April 24, 2018
Oil States Energy Services, LLC v. Greene’s Energy Group, LLC, No. 16-712
Decided April 24, 2018
The Supreme Court held 7-2 that the U.S. Patent and Trademark Office’s inter partes review process does not violate the Constitution.
In 2011, Congress passed the America Invents Act, which created a new adversarial process within the U.S. Patent and Trademark Office (PTO), known as inter partes review. This process allows anyone to challenge the validity of an existing patent on the grounds that the patent was anticipated by is or obvious in light of the prior art. Under that process, the Patent Trial and Appeal Board (PTAB) – rather than a federal court – decides whether to cancel or confirm a challenged patent, subject to deferential review by the Federal Circuit.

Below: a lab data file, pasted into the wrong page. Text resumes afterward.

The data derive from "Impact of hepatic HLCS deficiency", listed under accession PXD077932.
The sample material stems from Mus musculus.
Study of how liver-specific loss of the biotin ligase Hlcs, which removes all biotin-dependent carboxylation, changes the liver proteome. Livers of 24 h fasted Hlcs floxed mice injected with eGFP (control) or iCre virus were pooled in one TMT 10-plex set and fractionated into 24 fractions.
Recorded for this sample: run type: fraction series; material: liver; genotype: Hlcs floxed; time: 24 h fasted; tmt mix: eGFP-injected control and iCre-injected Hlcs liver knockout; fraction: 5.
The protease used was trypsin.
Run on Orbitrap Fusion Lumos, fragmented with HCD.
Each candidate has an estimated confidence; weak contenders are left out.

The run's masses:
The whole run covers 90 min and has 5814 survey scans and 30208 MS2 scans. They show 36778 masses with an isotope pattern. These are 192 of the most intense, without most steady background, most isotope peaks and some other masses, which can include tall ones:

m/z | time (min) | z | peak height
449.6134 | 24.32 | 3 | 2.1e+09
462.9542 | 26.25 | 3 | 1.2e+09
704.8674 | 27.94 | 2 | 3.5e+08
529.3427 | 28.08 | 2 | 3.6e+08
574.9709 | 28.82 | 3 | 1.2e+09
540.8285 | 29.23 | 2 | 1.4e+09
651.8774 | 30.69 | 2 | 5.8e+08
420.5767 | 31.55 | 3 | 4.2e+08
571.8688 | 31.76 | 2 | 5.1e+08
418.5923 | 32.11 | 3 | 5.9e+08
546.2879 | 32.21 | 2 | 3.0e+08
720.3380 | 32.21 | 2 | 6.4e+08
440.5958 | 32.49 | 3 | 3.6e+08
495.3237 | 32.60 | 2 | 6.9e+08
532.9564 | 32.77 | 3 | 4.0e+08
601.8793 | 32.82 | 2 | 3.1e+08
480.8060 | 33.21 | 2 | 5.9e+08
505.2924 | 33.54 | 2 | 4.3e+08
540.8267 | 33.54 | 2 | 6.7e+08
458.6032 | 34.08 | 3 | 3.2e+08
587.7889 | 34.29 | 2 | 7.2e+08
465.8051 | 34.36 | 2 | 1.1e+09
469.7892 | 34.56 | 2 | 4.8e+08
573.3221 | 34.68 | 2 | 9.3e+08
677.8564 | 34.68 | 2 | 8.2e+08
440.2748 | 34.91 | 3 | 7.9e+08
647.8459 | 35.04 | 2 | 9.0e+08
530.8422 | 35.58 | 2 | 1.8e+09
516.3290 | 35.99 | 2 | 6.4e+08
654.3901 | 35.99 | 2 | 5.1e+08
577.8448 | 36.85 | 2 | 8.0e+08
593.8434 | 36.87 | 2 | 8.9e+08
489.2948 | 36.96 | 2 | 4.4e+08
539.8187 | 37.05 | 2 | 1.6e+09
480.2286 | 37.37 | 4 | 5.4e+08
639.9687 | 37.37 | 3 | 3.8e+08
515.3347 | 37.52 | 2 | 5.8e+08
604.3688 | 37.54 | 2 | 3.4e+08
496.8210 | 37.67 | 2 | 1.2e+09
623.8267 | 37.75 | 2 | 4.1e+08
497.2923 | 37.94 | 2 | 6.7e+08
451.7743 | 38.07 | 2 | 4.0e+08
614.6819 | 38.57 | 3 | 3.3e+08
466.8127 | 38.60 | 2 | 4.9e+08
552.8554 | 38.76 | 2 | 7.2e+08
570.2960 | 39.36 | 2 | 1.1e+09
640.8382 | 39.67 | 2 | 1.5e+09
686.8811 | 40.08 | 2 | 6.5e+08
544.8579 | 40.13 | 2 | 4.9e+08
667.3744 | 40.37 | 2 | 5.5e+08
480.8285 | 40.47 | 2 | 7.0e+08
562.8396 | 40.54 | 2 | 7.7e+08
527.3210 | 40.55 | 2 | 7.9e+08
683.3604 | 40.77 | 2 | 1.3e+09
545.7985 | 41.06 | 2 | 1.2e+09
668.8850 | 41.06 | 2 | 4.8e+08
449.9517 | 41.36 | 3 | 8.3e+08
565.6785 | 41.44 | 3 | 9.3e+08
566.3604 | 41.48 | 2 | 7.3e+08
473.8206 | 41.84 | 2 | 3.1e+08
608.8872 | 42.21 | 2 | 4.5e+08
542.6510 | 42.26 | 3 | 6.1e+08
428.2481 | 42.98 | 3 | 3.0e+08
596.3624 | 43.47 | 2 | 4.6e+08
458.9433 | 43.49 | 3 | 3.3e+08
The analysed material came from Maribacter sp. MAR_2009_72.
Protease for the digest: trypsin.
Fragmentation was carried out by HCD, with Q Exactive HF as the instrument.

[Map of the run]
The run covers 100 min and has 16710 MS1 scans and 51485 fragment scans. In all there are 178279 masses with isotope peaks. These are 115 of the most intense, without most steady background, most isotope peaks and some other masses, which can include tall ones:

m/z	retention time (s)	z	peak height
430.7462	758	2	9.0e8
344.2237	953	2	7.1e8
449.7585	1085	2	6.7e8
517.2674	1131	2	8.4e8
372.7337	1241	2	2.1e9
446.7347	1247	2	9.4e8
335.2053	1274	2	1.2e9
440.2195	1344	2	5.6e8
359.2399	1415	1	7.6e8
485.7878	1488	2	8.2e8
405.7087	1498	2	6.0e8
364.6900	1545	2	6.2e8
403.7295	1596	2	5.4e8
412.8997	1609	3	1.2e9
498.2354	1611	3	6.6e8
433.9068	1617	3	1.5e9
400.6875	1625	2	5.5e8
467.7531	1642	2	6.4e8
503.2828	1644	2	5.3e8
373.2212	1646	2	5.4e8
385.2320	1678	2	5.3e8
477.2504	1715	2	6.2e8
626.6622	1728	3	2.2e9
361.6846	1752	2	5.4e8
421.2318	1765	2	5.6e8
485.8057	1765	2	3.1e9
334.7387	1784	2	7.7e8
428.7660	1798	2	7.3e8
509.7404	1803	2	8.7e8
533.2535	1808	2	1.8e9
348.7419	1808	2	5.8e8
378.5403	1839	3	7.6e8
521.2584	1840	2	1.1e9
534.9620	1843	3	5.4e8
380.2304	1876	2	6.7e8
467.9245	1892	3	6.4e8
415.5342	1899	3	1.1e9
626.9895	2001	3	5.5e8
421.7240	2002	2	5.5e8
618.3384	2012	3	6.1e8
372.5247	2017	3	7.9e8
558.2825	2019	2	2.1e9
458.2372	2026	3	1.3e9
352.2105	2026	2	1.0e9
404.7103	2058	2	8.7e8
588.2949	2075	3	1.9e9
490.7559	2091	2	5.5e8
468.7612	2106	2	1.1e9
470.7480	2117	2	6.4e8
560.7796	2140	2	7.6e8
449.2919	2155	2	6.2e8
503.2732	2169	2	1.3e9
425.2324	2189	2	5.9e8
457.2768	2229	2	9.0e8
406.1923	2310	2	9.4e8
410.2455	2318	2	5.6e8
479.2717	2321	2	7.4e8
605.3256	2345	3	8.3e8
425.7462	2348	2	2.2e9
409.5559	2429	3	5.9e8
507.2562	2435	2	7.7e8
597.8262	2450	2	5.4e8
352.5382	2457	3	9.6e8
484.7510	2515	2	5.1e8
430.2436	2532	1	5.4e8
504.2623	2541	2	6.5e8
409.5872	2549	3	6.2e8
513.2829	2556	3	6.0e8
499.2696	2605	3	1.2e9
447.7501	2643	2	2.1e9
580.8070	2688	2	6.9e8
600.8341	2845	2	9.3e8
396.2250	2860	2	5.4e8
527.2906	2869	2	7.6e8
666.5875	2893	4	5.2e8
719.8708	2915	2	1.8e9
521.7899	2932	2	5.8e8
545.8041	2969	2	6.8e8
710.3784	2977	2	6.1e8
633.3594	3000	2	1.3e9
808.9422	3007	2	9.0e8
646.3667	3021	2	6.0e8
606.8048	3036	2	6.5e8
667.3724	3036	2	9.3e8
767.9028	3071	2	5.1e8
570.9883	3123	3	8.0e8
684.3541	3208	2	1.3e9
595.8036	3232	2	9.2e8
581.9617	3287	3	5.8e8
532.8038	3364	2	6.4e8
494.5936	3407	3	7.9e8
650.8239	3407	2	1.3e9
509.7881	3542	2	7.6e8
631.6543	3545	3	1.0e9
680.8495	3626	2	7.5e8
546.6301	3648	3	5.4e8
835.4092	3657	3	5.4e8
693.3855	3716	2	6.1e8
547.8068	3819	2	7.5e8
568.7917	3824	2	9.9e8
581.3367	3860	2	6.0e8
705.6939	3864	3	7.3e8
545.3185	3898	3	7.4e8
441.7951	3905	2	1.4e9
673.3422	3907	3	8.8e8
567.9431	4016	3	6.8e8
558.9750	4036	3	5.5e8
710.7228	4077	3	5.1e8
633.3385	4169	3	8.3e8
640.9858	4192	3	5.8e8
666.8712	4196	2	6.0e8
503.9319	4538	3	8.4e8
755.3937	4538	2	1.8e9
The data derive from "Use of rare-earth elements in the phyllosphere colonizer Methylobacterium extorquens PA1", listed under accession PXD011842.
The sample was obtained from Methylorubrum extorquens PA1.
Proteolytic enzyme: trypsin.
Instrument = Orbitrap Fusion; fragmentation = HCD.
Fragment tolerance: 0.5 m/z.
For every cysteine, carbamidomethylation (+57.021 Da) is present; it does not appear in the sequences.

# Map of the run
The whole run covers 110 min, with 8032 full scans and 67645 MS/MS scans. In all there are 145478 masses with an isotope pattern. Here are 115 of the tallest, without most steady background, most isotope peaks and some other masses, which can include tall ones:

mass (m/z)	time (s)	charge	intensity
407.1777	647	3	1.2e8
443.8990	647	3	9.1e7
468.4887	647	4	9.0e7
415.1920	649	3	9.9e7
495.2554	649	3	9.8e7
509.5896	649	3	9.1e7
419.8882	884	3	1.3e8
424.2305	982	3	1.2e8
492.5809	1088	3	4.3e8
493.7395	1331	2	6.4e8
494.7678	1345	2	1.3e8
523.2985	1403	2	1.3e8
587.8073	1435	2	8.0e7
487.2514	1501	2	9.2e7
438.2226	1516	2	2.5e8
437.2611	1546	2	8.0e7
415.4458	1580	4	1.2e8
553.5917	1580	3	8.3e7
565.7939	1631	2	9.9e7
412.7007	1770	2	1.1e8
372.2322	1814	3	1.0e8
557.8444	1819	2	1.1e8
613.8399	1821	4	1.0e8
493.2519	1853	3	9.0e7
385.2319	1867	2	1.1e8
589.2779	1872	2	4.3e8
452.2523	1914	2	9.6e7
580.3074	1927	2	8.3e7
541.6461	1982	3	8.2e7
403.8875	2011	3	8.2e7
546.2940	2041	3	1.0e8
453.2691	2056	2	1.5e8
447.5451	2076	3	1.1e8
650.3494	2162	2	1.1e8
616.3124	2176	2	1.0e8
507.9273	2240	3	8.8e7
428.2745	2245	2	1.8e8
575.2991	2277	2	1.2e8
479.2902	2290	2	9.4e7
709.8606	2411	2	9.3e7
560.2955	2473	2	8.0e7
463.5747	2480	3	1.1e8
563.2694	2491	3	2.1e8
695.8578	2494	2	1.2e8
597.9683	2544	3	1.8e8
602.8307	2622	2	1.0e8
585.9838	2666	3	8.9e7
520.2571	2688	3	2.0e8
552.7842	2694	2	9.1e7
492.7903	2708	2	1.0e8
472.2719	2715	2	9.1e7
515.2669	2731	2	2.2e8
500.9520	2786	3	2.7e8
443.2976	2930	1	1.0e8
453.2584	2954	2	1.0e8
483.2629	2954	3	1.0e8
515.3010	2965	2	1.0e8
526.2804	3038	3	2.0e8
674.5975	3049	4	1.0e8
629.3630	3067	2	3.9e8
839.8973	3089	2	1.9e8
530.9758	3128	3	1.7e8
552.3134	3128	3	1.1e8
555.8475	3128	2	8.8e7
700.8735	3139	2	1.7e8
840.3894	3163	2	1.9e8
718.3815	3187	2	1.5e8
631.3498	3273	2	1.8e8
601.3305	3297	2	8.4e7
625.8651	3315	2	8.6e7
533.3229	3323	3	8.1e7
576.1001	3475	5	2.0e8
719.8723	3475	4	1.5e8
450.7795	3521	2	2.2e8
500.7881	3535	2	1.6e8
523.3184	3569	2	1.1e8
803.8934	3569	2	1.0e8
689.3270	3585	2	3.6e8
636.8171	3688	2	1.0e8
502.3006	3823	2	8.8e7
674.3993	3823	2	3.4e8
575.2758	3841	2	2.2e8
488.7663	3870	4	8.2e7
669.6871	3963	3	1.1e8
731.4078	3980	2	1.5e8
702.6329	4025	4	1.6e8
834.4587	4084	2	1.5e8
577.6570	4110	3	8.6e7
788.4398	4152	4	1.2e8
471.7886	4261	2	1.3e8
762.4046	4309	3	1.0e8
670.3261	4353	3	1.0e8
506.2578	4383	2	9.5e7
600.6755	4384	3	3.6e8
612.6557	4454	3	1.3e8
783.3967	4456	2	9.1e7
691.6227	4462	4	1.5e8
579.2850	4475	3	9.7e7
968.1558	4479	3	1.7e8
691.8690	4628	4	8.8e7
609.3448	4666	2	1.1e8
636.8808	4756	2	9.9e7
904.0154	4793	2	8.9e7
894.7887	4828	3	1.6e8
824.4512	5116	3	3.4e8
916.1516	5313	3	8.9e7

Whether inter partes review violates Article III’s grant of judicial power to the federal courts and the Seventh Amendment’s right to a jury trial.
No, patents are public rights, and not purely private rights, so Congress may allow non-Article III tribunals (like the PTAB) to adjudicate those rights.
“[T]he decision to grant a patent is a matter involving public rights—specifically, the grant of a public franchise. Inter partes review is simply a reconsideration of that grant, and Congress has permissibly reserved the PTO’s authority to conduct that reconsideration.”
Justice Thomas, writing for the majority
Gibson Dunn filed an amicus brief defending inter partes review for Dell, Facebook, Hewlett Packard, Twitter and others.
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